Bicycles are parked at a Zagster bike share station next to the Hager building in the first block of West King Street on Wednesday, Oct. 25, 2017.


In October 2017, a Zagster bike-share service was launched in Lancaster city under a two-year pilot program with the slogan “Bike It Lancaster.” The usage statistics for the first year of the program were disappointing, LNP’s Tim Stuhldreher reported Dec. 17. The service signed up 436 members, who took just 981 trips. Those figures are less than 30 percent of the average utilization in similarly sized Zagster programs elsewhere. “We’re not doing very well,” Karl Graybill, the city environmental planner who manages the local Zagster program, told Stuhldreher.

Great ideas don’t always catch on right away.

We’ll state this up front: We believe the Zagster bike-share service is a fine addition to Lancaster city and a potential draw and benefit for both residents and tourists. It’s the kind of enhancement and alternative transportation offering that a city in the midst of a continuing boom needs.

This should be a bicycle-friendly city. It’s certainly heading in the right direction in that regard. And part of being bicycle-friendly is offering bike rentals. Not everyone wants to own a bike, but there are plenty who want to use them.

Zagster’s statistics from its first year in Lancaster were discouraging, for sure. But let’s not give up on this.

The good news is that the primary infrastructure — including six sponsored docking stations for Zagster bikes — is already in place. The launch is typically the most challenging and cost-intensive step.

Moving forward, we think the costs for the city are reasonable. It sponsors one of the docking stations, paying $9,000 per year. Other sponsors — including LNP Media Group — cover the other five docking stations. These stations are located at Rotary Park; West King Street near Penn Square; near North Duke and Chestnut; College Square near Franklin & Marshall College; Roberto Clemente Park on South Duke Street; and the Amtrak station.

Zagster works like this: Users download the app from an app store or, then register and provide credit card information. When a user wants to ride, he or she uses the app to find a bike station. The bikes are numbered, and users input the number on the app to unlock the bike. When riders are finished, they return the bike to one of the docking stations and lock it back up.

Once a user has registered on the app, he or she can ride on the hourly plan and pay $2.50 per hour for any use. Or, registered riders can get a $25 annual membership, under which the first two hours of any trip are free, and then riders pay $2.50 per hour for trips over two hours. The annual membership seems to us to be a great value if you plan to use the service often.

There’s an inherent problem in the pricing, though: As long as parking is priced at $2 per hour in the city parking garages, and Zagster charges $2.50 an hour to rent a bike, there’s no financial incentive to choose a bike over one’s car downtown.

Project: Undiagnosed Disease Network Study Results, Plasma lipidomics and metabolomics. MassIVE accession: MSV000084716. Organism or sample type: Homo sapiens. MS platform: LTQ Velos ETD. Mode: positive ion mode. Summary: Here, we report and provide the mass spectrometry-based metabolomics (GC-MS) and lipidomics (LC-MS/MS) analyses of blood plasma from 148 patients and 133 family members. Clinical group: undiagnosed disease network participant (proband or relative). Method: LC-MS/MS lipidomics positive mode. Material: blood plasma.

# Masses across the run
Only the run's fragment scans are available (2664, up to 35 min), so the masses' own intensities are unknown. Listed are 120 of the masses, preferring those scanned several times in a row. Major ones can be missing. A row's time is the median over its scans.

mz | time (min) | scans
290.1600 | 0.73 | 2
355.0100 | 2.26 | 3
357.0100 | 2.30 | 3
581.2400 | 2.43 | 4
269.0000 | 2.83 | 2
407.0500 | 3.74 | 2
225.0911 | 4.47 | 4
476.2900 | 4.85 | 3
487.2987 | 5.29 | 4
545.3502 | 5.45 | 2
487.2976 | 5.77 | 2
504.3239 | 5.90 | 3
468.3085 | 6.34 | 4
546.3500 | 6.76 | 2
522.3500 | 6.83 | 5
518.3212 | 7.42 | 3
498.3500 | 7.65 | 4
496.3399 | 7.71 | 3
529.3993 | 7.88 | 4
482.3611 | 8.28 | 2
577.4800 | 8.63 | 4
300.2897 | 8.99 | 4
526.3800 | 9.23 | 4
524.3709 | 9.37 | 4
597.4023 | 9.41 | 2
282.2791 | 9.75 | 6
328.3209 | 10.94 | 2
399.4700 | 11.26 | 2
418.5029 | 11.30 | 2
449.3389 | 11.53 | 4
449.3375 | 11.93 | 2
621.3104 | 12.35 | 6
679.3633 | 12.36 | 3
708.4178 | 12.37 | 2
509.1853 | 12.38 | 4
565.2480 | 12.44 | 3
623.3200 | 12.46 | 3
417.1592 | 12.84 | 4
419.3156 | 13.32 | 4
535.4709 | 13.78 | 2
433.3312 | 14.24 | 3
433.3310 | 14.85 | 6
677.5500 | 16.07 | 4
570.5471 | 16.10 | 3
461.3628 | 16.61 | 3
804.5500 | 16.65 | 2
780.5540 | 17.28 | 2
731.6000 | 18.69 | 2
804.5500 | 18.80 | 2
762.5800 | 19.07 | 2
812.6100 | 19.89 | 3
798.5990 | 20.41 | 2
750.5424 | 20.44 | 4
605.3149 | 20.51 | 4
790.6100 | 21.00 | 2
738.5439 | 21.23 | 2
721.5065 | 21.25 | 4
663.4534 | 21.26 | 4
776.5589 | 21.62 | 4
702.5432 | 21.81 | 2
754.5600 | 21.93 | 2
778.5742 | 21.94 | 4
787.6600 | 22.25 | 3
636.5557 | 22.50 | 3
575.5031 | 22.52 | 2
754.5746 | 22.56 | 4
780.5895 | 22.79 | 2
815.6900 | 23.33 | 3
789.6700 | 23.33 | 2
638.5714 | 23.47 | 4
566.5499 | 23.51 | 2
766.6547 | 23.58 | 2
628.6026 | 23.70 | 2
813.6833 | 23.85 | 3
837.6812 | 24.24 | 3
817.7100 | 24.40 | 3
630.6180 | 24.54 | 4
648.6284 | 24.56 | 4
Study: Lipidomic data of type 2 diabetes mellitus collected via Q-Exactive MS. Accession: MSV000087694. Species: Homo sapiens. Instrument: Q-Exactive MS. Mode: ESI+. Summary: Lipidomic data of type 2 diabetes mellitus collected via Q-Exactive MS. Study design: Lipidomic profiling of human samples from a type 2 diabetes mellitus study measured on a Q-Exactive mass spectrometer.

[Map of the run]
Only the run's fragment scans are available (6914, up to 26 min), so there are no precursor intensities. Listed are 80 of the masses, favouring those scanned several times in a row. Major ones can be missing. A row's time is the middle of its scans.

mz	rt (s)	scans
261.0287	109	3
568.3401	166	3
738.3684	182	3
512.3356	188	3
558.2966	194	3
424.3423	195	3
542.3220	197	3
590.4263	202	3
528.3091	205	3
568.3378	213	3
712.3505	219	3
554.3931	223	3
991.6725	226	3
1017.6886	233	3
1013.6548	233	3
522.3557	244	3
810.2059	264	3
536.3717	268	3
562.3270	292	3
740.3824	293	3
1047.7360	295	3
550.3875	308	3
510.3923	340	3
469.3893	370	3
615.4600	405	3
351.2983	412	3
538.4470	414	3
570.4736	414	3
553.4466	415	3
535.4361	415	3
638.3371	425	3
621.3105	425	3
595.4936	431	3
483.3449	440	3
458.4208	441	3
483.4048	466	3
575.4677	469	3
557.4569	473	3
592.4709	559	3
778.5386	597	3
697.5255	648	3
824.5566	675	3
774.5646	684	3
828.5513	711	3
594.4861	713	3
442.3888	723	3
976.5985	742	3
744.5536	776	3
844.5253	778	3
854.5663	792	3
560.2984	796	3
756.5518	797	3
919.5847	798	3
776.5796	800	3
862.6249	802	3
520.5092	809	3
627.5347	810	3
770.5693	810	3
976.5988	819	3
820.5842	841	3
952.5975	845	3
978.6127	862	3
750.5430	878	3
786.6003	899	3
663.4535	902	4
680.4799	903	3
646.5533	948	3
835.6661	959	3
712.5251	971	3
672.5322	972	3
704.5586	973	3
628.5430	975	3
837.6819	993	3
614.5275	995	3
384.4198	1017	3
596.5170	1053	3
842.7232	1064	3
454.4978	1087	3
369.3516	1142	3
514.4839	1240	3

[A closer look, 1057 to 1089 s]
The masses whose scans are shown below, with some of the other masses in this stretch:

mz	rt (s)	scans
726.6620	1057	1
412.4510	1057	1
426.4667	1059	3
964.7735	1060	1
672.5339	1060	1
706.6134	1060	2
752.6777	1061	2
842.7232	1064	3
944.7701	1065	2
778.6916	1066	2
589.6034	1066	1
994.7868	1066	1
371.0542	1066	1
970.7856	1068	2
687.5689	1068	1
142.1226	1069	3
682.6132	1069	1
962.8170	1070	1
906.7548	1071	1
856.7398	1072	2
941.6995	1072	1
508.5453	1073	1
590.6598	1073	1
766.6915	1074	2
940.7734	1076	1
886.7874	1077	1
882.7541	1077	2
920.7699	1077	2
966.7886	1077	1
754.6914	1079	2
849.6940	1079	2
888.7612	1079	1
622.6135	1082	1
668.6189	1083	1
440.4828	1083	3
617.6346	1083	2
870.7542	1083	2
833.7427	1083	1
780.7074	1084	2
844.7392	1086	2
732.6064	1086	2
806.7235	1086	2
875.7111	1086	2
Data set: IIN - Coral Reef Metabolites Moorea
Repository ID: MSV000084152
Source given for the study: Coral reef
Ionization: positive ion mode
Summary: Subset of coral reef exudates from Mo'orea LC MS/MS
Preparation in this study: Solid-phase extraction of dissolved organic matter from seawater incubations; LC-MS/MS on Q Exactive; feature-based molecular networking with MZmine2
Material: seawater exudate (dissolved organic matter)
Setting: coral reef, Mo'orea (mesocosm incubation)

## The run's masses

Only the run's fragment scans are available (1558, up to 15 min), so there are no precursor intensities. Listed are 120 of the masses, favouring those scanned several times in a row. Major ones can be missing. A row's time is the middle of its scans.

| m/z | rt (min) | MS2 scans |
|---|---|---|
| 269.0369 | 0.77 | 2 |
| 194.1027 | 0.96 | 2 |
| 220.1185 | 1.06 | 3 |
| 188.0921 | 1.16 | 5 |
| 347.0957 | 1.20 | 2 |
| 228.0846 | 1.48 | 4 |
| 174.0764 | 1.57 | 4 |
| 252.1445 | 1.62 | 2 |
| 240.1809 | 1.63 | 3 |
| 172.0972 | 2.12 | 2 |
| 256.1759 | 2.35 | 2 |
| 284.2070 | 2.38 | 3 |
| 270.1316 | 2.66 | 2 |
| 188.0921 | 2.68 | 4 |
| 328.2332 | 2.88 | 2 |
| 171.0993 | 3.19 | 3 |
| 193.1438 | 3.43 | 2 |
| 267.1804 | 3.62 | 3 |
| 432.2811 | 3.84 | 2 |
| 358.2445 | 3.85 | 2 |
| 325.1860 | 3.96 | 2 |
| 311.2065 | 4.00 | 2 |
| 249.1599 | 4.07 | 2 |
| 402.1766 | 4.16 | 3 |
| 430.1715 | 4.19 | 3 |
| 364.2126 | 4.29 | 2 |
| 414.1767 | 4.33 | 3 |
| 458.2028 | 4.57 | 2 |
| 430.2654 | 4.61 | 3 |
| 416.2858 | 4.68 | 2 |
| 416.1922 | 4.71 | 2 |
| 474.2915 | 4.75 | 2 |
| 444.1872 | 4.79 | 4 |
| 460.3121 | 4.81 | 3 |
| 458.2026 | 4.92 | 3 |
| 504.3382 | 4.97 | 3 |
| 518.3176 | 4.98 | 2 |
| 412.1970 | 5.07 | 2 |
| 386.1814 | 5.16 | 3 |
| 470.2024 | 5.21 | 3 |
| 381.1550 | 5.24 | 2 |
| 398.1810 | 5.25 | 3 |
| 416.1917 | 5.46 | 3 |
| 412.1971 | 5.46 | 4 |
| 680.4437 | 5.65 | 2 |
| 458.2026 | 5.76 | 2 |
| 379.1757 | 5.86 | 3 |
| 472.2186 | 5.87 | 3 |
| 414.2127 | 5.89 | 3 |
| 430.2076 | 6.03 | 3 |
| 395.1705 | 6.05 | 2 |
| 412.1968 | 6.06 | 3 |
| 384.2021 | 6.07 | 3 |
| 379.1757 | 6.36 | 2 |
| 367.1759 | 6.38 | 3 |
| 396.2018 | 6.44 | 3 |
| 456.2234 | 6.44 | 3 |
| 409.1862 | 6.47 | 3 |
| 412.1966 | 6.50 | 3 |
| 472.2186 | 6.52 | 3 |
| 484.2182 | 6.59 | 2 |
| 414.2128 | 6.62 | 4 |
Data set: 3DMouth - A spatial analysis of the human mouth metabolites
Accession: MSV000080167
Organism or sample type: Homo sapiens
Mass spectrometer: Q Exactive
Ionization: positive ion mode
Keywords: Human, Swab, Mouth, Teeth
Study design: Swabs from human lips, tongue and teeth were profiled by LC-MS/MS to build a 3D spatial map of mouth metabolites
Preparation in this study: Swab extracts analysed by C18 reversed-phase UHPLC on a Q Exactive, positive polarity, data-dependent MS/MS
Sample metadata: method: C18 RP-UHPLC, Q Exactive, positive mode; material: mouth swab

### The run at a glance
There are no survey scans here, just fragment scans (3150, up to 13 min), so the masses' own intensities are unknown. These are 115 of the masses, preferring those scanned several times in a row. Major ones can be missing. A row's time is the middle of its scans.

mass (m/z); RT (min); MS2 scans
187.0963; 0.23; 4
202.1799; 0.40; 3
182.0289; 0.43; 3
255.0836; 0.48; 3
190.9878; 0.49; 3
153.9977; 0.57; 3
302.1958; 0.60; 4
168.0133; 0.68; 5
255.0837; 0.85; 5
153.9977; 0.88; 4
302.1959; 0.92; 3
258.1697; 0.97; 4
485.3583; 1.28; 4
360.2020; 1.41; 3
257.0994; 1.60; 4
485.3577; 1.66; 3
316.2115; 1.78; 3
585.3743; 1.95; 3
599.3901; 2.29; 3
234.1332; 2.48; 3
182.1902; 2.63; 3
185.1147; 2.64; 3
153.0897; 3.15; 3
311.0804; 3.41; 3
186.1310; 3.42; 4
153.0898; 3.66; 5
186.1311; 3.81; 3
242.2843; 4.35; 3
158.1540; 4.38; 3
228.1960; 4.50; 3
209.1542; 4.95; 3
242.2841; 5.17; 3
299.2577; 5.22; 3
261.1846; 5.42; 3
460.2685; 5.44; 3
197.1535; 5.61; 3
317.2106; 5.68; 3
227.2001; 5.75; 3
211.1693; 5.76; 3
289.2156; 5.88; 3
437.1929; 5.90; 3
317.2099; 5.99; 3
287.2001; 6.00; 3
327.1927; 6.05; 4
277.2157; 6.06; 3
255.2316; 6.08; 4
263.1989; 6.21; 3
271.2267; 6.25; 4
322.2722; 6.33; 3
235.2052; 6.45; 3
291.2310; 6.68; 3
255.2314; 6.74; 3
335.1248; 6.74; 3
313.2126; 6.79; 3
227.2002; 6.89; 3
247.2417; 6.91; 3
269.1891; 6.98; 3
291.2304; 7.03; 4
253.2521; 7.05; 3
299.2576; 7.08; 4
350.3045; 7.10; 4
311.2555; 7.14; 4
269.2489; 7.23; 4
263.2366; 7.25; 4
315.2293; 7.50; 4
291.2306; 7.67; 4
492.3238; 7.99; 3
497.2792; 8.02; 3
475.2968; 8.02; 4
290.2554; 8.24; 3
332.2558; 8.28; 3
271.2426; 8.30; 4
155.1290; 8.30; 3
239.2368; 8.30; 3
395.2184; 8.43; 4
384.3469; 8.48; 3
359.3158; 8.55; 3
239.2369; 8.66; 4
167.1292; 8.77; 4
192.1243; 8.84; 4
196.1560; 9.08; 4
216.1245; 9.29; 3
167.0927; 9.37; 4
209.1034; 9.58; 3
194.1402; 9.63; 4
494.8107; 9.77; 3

The bicycles are packed away for the winter and will return in mid-March. In the meantime, there has already been some good discussion about how to boost participation in the spring:

— Lancaster has, as Stuhldreher writes, “a dense, compact streetscape — an ideal setting for point-to-point urban biking.” And Zagster has a new option for those kinds of environments. It’s a dockless bike-sharing system called “Pace,” which allows for the parking of bicycles at standard bike racks, in addition to the docking stations. It offers the kind of flexibility that can increase ridership in urban areas, and Zagster says Pace could come here in the spring. We hope it does. Flexibility, ease of use and availability would benefit Lancaster riders.

— Zagster and city officials might also increase the number of available bicycles, add new docking stations or move existing ones. Some of those ideas, though, could require additional financing.

— A tweak that could have benefits would be, as Stuhldreher writes, “allowing Lancaster’s Zagster memberships to be used with the Zagster programs in York, Harrisburg and Hershey, and vice versa.” We believe that’s the right way to go for an app-based service that’s trying to succeed across this region. York and Harrisburg participation rates have been very good, though those cities were already more bike-friendly than Lancaster (and had downtown rail trails or existing bike paths).

We like these ideas, though we’d also urge another look at the hourly pricing, to make it competitive with parking costs.

Making Zagster more convenient for more riders would have great benefits. This is an initiative that dovetails with the area’s transportation vision moving forward. As Stuhldreher wrote in June 2017, when the Zagster partnership was first announced: “Lancaster’s bike network fits into the county’s active transportation plan. ... Officials intend to build out the network further in coming years, making Lancaster a thoroughly bike-friendly city and facilitating connections with other county trails, bikeways and greenways.”

We love that vision. There are so many potential benefits for relieving traffic congestion, reducing fossil fuel usage, boosting tourism, integrating college students into the city and getting everyone healthier.

So we should all write a reminder to ourselves that, when the winter ends, we should make bicycling a bigger part of our routine in the spring.